Arista is a spin-off from a collaboration between the Australian Commonwealth Scientific and Industrial Research Organisation (CSIRO) and French agricultural cooperative Limagrain. The high-fibre wheat, or high amylose wheat (HAW) as they call it, is the result of over 20 years of joint research since as far back as 1998.
“The main component of wheat is starch, and in starch there are two types of polysaccharides/carbohydrate molecules – amylopectin and amylose. Standard wheat contains about 75% amylopectin and 25% amylose, but in HAW, we have managed to switch this such that it contains over 75% amylose and less than 25% amylopectin,” Arista CEO Eric Vaschalde told FoodNavigator-Asia.
“This is important as amylose behaves differently from amylopectin – it is able to make most of the starch in the wheat become Resistant Starch, which is resistant to digestion in the small intestine, whereas normal starch would be digested.
“The Resistant Starch will then move on to the large bowel, which is where it will be fermented by the microbiota and used as a fermentable fibre for them to feed on and increase production of the short chain fatty acid butyrate, contributing to a healthier colon – this is where the function of it as a prebiotic comes in. (See picture)”
Butyrate is well-researched and known to be particularly important for the gut as it is the main fuel source for cells that make up the gut lining, aids immune system functions in the colon and protects against several gut-related diseases.
Vaschalde added that based on how it works, the high amylose wheat can be viewed as a natural, clean label source, more ‘native’ than common prebiotic sources such as inulin.
“Inulin still requires extraction and processing from, say, chicory, before it can be used as a prebiotic, so it is considered natural but not native,” he said.
“HAW is different as there is no need for any extraction, making it a naturally clean label source of prebiotics, which is both natural and native.”
The first HAW harvest within the Asia Pacific region will be produced by December 2020, and Arista has already entered into a partnership with Japan’s Nisshin Flour Milling to kickoff commercialisation in the region.
“Nisshin will be importing the flour from Australia and milling this to sell in Japan – we’re still studying the brand name to sell this under here, but it will likely be Japanese and Nisshin is our exclusive distributor in the country,” he said.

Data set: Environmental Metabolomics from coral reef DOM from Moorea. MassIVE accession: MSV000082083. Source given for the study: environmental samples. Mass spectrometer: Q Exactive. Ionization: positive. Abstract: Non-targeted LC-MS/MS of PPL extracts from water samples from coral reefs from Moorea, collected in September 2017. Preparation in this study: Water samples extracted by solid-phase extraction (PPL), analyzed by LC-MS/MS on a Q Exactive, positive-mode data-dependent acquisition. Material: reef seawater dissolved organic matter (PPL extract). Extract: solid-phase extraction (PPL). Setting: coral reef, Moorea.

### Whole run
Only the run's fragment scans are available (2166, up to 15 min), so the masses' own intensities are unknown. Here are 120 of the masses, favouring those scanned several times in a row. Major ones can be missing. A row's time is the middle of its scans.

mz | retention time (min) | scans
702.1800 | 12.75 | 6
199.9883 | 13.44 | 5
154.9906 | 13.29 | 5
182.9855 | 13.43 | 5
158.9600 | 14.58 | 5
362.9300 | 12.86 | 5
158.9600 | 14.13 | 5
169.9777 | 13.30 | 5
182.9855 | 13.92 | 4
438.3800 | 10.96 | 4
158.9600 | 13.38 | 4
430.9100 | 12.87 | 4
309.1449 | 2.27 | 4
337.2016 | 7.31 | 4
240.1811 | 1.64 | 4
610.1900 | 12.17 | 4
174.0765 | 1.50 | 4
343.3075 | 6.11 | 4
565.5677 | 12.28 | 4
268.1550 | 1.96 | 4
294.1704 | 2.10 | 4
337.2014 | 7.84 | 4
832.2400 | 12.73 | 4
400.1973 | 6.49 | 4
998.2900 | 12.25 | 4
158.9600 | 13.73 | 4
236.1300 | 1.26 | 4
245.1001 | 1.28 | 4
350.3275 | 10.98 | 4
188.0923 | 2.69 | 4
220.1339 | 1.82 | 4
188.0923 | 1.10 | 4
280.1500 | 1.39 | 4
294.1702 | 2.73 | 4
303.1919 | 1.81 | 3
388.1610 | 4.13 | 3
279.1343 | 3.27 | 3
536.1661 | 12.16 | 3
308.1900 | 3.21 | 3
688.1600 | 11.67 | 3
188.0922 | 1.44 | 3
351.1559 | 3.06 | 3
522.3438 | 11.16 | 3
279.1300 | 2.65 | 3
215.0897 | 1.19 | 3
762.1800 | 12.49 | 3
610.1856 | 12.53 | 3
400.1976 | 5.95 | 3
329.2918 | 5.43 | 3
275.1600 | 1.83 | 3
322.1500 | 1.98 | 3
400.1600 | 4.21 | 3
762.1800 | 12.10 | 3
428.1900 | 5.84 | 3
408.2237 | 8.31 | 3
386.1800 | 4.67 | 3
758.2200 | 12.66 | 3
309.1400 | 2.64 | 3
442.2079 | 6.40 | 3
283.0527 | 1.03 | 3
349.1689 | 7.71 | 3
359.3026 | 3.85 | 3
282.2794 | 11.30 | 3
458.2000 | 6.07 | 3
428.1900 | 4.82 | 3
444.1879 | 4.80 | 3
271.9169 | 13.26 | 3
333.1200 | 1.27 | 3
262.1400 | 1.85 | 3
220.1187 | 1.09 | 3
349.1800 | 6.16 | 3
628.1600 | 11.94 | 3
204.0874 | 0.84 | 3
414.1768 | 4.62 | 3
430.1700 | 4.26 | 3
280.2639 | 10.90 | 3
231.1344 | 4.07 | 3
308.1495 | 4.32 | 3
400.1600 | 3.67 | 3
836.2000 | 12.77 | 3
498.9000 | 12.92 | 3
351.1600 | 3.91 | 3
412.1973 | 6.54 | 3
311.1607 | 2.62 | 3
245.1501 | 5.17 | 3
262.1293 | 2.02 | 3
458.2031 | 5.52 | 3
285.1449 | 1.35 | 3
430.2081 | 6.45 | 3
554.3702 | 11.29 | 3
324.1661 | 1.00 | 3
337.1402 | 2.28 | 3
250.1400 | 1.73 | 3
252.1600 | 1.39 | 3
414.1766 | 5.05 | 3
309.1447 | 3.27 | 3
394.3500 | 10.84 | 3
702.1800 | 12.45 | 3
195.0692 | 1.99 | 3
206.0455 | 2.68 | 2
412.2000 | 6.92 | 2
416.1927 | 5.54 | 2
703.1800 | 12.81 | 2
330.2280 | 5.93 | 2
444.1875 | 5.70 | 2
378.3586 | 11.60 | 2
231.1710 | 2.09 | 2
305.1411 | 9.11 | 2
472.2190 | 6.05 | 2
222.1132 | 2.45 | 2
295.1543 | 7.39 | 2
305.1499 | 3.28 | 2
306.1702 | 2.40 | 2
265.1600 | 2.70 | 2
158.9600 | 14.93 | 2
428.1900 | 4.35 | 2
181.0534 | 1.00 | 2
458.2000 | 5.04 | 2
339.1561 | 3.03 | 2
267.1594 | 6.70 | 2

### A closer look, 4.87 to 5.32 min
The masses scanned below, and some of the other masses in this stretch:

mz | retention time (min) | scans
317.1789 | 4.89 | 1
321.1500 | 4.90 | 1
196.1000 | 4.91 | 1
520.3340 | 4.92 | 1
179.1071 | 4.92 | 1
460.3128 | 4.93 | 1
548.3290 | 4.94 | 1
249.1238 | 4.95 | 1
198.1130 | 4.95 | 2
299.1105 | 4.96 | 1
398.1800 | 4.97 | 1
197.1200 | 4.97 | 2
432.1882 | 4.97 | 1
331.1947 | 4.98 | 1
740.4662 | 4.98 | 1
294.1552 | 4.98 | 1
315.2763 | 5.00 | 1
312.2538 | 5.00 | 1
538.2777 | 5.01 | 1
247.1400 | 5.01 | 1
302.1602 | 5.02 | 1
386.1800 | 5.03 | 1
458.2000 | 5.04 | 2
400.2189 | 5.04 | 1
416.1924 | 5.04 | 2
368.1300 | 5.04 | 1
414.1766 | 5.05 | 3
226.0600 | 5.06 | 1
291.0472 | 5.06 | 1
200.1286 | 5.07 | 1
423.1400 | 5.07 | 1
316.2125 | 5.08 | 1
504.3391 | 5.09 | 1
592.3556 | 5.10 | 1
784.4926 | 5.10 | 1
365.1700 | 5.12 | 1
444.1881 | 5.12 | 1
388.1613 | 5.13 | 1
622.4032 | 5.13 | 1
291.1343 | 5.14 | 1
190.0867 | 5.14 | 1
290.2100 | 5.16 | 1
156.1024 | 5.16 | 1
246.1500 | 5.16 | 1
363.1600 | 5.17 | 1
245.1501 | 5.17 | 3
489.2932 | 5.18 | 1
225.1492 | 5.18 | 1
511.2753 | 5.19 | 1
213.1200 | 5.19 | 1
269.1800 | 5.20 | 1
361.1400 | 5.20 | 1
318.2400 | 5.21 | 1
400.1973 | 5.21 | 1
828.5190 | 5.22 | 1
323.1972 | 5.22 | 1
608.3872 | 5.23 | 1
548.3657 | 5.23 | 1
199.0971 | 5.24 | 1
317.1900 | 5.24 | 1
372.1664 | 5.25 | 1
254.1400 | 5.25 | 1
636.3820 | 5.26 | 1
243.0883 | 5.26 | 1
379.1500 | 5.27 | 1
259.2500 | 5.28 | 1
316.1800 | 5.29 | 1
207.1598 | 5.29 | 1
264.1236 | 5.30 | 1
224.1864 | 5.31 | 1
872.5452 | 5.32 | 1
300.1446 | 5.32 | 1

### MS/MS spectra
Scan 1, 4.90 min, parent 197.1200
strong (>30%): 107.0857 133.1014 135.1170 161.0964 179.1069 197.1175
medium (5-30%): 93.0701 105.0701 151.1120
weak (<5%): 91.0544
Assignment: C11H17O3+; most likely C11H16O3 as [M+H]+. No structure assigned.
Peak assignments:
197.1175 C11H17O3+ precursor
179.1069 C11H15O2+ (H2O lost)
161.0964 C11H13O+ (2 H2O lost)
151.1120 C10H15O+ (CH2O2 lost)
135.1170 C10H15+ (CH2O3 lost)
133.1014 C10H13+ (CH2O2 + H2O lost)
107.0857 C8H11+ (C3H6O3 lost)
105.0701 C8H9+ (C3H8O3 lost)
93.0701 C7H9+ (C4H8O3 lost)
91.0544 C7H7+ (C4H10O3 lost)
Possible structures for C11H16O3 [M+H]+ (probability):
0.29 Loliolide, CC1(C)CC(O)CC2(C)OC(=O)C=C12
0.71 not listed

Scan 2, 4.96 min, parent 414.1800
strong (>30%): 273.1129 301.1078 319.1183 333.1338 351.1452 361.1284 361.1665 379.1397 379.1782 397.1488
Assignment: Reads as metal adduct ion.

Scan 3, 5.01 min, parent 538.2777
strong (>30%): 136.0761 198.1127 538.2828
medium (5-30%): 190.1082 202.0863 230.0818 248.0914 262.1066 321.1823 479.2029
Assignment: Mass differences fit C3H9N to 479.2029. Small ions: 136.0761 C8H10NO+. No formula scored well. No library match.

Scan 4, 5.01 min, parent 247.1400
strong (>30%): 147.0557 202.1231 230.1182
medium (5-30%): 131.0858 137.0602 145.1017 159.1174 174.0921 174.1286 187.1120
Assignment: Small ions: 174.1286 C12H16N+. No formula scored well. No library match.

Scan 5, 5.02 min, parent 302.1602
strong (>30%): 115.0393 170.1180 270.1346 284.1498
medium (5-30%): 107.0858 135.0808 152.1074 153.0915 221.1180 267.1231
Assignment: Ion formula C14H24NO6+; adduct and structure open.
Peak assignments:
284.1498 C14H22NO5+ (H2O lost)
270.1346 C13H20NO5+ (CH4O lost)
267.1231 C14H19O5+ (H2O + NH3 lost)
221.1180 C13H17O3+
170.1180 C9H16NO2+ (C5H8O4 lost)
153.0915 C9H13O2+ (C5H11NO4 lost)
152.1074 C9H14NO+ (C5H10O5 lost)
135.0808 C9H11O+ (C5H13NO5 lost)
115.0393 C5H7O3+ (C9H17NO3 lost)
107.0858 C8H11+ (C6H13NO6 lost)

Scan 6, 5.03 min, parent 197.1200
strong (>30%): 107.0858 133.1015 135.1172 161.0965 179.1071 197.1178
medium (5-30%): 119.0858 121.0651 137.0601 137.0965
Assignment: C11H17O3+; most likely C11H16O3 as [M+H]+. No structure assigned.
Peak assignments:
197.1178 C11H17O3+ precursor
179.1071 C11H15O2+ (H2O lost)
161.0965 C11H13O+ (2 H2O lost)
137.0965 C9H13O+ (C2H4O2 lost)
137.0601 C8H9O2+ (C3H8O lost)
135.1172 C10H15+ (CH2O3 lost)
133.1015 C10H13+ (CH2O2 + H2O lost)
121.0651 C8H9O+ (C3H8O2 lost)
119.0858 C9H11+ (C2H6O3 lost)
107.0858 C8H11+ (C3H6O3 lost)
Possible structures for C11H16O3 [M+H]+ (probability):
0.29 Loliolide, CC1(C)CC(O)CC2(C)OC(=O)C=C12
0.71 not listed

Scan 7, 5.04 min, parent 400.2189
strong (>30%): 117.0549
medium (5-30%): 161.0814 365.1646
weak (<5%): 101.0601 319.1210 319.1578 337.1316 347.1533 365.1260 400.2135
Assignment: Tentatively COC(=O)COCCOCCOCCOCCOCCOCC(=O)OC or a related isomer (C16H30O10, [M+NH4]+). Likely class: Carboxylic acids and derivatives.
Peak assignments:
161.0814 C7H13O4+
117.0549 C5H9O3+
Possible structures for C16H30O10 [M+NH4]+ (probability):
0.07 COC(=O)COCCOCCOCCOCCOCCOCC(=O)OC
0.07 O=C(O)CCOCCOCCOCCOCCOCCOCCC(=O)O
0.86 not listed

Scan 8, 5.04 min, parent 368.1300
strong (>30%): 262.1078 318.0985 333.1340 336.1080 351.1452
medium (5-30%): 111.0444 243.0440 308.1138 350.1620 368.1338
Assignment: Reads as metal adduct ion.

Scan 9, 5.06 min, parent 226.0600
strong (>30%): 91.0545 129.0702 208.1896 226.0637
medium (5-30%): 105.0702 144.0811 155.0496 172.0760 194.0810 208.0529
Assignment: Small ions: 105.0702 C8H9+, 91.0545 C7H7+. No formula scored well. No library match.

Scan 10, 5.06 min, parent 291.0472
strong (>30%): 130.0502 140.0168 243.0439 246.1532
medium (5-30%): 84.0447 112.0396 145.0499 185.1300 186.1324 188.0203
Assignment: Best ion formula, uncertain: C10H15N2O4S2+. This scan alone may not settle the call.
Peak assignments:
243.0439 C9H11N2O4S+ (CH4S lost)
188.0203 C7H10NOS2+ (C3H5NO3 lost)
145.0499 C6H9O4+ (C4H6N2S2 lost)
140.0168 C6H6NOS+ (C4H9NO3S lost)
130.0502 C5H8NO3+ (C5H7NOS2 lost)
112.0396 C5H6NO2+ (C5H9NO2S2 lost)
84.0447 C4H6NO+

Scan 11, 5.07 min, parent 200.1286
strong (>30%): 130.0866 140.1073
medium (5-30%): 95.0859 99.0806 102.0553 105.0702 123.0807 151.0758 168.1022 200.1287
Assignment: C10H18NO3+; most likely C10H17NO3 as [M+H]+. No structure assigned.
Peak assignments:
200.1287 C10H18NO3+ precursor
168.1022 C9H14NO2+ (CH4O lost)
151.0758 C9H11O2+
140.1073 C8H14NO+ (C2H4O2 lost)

“The most suitable product applications will of course come down to consumer demand, but I believe Nisshin is already targeting food applications such as bread and ramen.
“In the United States where we are already selling under the HealthSense brand, we have already seen good results with applications such as pizza crusts and white bread where manufacturers are able to make high-fibre health claims by using the high amylose wheat flour, and Mission Foods has also used the flour to make high-fibre flour tortillas.”
The high amylose wheat flour is able to provide some 10 times the fibre of standard flour, so even though making this into bread or noodles or other foods may cause some of this to be lost, there is still a large amount left to convey the benefits.
“The flour itself has 10 times more fibre, and when it is made into bread it still is able to bring three to five times more than other breads even after being exposed to high temperatures, cooking and so on,” Vaschalde said.
“So because it is starting off with such a huge amount, regardless of the processing, there will still be a lot of fibre left for manufacturers to make claims.
“Importantly too, there is no difference in taste and flavour with regular wheat-based products, so if we’re talking white bread for example, manufacturers can offer a good tasting product with higher fibre benefits – and this was something Nisshin was particularly interested in.”
In addition, the high amylose flour has also been found to be lower in GI, with CSIRO studies having shown that consuming bread made from this produces a lower blood glucose response than standard bread, which makes this a potential wheat-based solution for diabetes management.
Vaschalde also stressed that no genetic modification technology has been used in producing the high amylose wheat, and it was all done the traditional painstaking way of crossbreeding.
“It’s why it took 20 years of work to get right – it’s completely non-GMO, just a lot of work put into crossing and crossing the conventional way,” he said.
Following Japan, within the APAC region Arista also has its eye on South Korea and has ongoing discussions with some South Korean millers, though no decisions have been taken yet. Products made from HAW flour are also expected to hit the European market in 2022/2023.